These systems also have Sperry’s cyber security layer, Secure Maritime Gateway, which uses multiple firewalls and a ‘demilitarised zone’ as a staging post between the front and back of a ship’s bridge. These maintain cyber hygiene on connections between the navigation systems and the ship’s main network.
Sperry is celebrating the 70th anniversary of Decca radar by developing the technology for another 70 years of smart ship navigation.
Snapshot CV Nick Hollaway
Nick Hollaway is technical director at Northrop Grumman Sperry Marine where he is responsible for augmenting new technology into the existing product portfolio of sensors and marine navigation systems.
He has spent 28 years in the marine industry working primarily on navigation radar and platform management systems in both the commercial and defence markets.
His team is leading the digital transformation of Sperry as it responds to the challenges and opportunities in an increasingly digital marine business.
Combining bridge systems and digital services improves safety
Integrating bridge technology with digital services will improve operational efficiencies, lower maritime risk and enhance safe navigation. Integrated services provide captains with information on the environment and surrounding vessels to prevent collisions with nautical hazards and deliver operational performance information.
Navico’s vice president of the commercial marine division Mike Fargo says this integration will reduce collision risks and ship damage, while cutting vessel operating expenditure.
“Adding integrated digital services improves operational efficiencies as it relates to voyage planning and nautical information management,” he explains to Maritime Digitalisation & Communications.
“It provides solutions for shipping companies to help reduce cargo damage and improves safety,” Mr Fargo adds.
This is why Navico integrated C-MAP’s digital services with its Simrad portfolio of commercial ship radar, autopilot, ECDIS and other bridge equipment.
This integration helps shipowners “improve schedule predictability while lowering fuel consumption and operational costs,” says Mr Fargo.
Another trend is adapting bridge systems to different vessel types in the wider maritime industries.
“Our navigation solutions for commercial marine are dependable, adaptable and smart,” says Mr Fargo. “Our focus on radar and autosteering covers the needs and regulations of tugs, patrol vessels, commercial fishing vessels, ferries, cruise ships, megayachts and merchant ships.”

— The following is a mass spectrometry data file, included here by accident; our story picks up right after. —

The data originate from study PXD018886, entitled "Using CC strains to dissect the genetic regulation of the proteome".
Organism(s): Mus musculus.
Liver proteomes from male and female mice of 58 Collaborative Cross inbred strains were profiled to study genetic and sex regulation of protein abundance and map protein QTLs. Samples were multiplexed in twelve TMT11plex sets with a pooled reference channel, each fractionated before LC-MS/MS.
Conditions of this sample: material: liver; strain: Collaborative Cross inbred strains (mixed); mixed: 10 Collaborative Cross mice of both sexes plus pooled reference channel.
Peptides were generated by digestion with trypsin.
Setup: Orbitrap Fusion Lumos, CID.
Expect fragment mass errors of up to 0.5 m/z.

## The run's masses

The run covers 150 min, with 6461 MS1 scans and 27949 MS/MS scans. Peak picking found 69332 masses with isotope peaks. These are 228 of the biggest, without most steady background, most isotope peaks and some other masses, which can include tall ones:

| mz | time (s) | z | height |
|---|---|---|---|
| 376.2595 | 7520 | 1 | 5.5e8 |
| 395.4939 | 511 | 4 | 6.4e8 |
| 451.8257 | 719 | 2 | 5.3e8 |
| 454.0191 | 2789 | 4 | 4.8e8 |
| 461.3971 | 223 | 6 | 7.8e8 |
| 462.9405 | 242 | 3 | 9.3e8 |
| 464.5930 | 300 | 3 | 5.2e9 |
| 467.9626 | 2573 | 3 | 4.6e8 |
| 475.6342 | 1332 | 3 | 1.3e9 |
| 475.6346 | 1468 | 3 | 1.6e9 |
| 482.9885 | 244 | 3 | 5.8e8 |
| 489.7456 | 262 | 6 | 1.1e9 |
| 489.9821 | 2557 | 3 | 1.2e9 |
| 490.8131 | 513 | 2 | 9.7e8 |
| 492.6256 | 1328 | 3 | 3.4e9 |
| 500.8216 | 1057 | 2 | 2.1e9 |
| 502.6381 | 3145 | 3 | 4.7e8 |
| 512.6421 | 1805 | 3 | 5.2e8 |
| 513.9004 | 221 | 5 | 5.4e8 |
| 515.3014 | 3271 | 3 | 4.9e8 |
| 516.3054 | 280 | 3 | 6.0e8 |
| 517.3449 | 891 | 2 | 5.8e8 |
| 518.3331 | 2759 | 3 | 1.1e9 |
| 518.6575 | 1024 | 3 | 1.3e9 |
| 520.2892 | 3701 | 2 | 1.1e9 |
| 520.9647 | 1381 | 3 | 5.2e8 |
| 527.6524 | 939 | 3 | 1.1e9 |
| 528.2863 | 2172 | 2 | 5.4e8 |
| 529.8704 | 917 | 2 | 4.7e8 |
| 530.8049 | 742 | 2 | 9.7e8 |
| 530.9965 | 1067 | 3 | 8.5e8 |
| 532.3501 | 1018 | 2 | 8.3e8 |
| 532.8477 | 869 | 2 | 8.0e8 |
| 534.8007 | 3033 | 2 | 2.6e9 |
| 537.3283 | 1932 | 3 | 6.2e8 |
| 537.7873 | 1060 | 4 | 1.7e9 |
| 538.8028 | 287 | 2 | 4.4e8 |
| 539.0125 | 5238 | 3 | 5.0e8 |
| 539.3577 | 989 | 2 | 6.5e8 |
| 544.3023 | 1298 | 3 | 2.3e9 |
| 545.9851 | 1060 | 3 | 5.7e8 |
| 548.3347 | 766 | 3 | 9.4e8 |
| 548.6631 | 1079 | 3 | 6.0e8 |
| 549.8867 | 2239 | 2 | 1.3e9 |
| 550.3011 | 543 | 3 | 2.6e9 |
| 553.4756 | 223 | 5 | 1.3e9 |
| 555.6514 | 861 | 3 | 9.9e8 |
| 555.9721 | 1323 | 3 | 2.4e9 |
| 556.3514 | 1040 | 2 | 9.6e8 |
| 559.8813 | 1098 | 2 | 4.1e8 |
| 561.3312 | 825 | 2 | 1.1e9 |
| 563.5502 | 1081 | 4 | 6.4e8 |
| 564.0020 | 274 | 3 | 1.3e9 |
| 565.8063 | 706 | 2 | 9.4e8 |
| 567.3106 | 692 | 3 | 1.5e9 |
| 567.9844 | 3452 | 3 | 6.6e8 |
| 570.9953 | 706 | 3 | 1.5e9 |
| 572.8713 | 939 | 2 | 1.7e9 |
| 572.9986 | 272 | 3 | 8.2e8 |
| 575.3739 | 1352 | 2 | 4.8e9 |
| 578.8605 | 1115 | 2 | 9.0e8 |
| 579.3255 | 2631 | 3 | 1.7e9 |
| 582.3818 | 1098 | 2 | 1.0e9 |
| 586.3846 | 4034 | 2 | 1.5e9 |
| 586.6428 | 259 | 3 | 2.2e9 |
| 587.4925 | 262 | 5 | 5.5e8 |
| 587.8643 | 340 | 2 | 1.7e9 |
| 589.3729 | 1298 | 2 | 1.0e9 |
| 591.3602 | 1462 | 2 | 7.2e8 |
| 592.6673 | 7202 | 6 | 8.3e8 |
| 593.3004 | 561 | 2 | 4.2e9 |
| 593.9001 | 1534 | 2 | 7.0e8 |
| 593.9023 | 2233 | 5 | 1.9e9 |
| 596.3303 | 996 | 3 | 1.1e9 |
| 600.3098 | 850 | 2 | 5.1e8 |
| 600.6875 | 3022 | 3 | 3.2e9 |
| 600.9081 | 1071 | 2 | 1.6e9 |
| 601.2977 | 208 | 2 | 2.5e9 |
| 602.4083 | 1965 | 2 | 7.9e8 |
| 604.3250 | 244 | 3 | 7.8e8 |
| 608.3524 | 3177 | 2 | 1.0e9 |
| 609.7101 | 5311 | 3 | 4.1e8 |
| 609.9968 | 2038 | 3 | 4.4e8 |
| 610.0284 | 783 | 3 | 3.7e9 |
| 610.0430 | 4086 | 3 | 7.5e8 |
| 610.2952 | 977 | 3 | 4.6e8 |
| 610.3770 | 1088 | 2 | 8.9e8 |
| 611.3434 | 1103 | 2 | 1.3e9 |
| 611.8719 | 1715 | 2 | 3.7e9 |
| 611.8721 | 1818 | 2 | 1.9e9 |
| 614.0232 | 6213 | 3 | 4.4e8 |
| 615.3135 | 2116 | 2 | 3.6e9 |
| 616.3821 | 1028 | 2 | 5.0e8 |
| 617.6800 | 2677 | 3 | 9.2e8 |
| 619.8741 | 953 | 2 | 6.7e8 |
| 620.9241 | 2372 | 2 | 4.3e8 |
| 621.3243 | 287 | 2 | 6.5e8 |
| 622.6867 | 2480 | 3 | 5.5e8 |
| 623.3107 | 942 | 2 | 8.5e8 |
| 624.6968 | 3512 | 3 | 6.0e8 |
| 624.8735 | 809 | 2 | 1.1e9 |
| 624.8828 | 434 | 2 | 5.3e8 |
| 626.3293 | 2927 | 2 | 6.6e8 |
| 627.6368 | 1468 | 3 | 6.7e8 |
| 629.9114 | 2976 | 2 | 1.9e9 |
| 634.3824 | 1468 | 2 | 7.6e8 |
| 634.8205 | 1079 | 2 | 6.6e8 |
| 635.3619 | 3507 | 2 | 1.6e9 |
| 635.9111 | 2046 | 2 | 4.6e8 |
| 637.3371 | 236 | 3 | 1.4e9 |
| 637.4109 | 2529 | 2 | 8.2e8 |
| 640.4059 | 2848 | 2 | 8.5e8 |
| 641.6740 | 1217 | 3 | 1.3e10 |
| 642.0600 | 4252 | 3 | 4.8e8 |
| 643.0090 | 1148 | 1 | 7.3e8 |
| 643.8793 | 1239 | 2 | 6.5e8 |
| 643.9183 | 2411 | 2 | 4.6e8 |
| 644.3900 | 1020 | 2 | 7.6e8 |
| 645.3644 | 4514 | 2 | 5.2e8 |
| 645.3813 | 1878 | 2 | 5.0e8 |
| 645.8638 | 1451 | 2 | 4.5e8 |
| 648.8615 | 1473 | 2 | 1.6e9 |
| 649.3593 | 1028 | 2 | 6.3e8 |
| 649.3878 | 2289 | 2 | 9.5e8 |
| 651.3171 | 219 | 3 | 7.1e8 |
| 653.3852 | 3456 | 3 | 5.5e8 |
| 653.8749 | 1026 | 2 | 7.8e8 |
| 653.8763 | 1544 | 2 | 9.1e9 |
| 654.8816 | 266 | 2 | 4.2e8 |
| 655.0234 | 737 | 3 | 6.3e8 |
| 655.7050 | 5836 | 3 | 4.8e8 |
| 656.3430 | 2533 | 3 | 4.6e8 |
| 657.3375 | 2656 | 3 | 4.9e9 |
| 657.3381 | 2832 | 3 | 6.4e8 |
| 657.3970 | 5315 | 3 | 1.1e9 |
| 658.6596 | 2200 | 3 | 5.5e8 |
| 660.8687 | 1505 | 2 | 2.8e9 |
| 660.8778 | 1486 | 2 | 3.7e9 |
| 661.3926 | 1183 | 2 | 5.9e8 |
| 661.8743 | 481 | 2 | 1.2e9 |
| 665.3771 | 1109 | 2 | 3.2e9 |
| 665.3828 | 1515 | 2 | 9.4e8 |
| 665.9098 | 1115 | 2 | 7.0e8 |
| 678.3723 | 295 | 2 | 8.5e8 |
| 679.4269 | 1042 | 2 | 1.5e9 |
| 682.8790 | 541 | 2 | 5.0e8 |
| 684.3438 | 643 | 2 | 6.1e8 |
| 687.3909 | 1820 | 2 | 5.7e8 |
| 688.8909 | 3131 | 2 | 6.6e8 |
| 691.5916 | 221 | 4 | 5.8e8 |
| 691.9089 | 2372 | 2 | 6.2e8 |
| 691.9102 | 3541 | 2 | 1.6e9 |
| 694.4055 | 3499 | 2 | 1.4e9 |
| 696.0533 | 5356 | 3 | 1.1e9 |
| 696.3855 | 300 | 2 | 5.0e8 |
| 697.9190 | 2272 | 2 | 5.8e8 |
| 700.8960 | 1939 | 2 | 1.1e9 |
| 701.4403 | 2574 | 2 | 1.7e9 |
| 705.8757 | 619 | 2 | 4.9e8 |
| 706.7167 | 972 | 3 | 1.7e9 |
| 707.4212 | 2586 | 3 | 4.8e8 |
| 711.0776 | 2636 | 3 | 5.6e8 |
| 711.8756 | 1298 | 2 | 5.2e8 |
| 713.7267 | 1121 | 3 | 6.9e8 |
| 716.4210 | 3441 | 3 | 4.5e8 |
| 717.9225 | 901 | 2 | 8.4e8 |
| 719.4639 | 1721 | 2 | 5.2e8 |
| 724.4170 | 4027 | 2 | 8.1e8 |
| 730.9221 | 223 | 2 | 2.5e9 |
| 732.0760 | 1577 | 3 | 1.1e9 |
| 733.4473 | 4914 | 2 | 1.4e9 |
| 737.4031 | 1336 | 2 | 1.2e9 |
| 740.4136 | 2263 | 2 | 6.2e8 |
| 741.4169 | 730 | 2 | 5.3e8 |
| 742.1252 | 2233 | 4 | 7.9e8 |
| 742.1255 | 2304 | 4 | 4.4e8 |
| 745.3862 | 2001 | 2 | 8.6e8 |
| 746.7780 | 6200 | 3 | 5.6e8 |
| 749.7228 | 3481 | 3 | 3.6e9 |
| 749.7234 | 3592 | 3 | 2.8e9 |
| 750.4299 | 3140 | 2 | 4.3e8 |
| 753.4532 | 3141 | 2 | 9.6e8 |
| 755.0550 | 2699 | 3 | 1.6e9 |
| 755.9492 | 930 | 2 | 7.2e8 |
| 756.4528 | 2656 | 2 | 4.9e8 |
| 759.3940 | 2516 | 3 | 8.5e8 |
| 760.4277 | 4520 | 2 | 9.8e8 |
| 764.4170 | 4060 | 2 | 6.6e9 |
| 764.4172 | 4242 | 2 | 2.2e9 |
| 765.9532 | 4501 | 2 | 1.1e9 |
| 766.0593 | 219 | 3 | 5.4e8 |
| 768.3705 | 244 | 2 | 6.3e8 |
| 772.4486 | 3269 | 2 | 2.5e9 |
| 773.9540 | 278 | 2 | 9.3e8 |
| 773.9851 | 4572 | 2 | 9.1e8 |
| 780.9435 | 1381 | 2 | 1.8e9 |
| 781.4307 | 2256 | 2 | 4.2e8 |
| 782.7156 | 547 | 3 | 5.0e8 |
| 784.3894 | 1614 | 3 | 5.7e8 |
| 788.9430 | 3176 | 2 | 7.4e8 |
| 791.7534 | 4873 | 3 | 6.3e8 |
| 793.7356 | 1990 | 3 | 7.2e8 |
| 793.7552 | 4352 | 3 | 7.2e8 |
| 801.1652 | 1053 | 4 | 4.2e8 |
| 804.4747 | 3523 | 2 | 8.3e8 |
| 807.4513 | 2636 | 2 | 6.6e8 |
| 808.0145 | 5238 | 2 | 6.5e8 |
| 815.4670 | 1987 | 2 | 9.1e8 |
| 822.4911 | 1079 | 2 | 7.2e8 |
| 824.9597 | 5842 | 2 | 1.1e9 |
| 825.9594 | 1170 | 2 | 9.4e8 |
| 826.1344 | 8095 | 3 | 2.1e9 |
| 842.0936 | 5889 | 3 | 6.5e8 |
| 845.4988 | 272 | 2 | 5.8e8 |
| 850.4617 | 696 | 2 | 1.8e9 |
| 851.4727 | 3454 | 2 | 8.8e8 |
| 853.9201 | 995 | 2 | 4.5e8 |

Navico introduced a new pulse compression dome radar for short- and long-range tracking on workboats, search and rescue boats and law enforcement vessels. Simrad HALO24 dome radar has a speed of 60 rpm and target distance up to 48 nautical miles.
It has VelocityTrack Doppler technology that provides instant visual feedback on the motion of radar targets in relation to the vessel, while de-emphasising diverging targets for increasing situational awareness and decreasing collision risks.
The company also revealed new GPS systems with a navigator and compass in one. P3007 GPS provides information on position, course, speed and time to other bridge systems, including radar, ECDIS and autopilot.
New autopilot series approved
JRC/Alphatron Marine received full European Commission approval for its new AlphaPilot MFM series in Q2 2019.
This is an intelligent bridge system scalable from a standalone autopilot up to a full main steering unit. It can control single or double rudders, azimuth thrusters and waterjets to manage a vessel’s heading.
AlphaPilot MFM has a 5-in touch display for configuration and controls the heading and speed of various vessel types.
It has other functions for when vessels are sailing at slow speeds or need to remain in one position.
AlphaPilot MFM can be connected to a bow thruster to keep the bow of the vessel head up when sailing dead slow or in case the vessel is stopped. There are functions for low-speed heading control and rate of turn steering.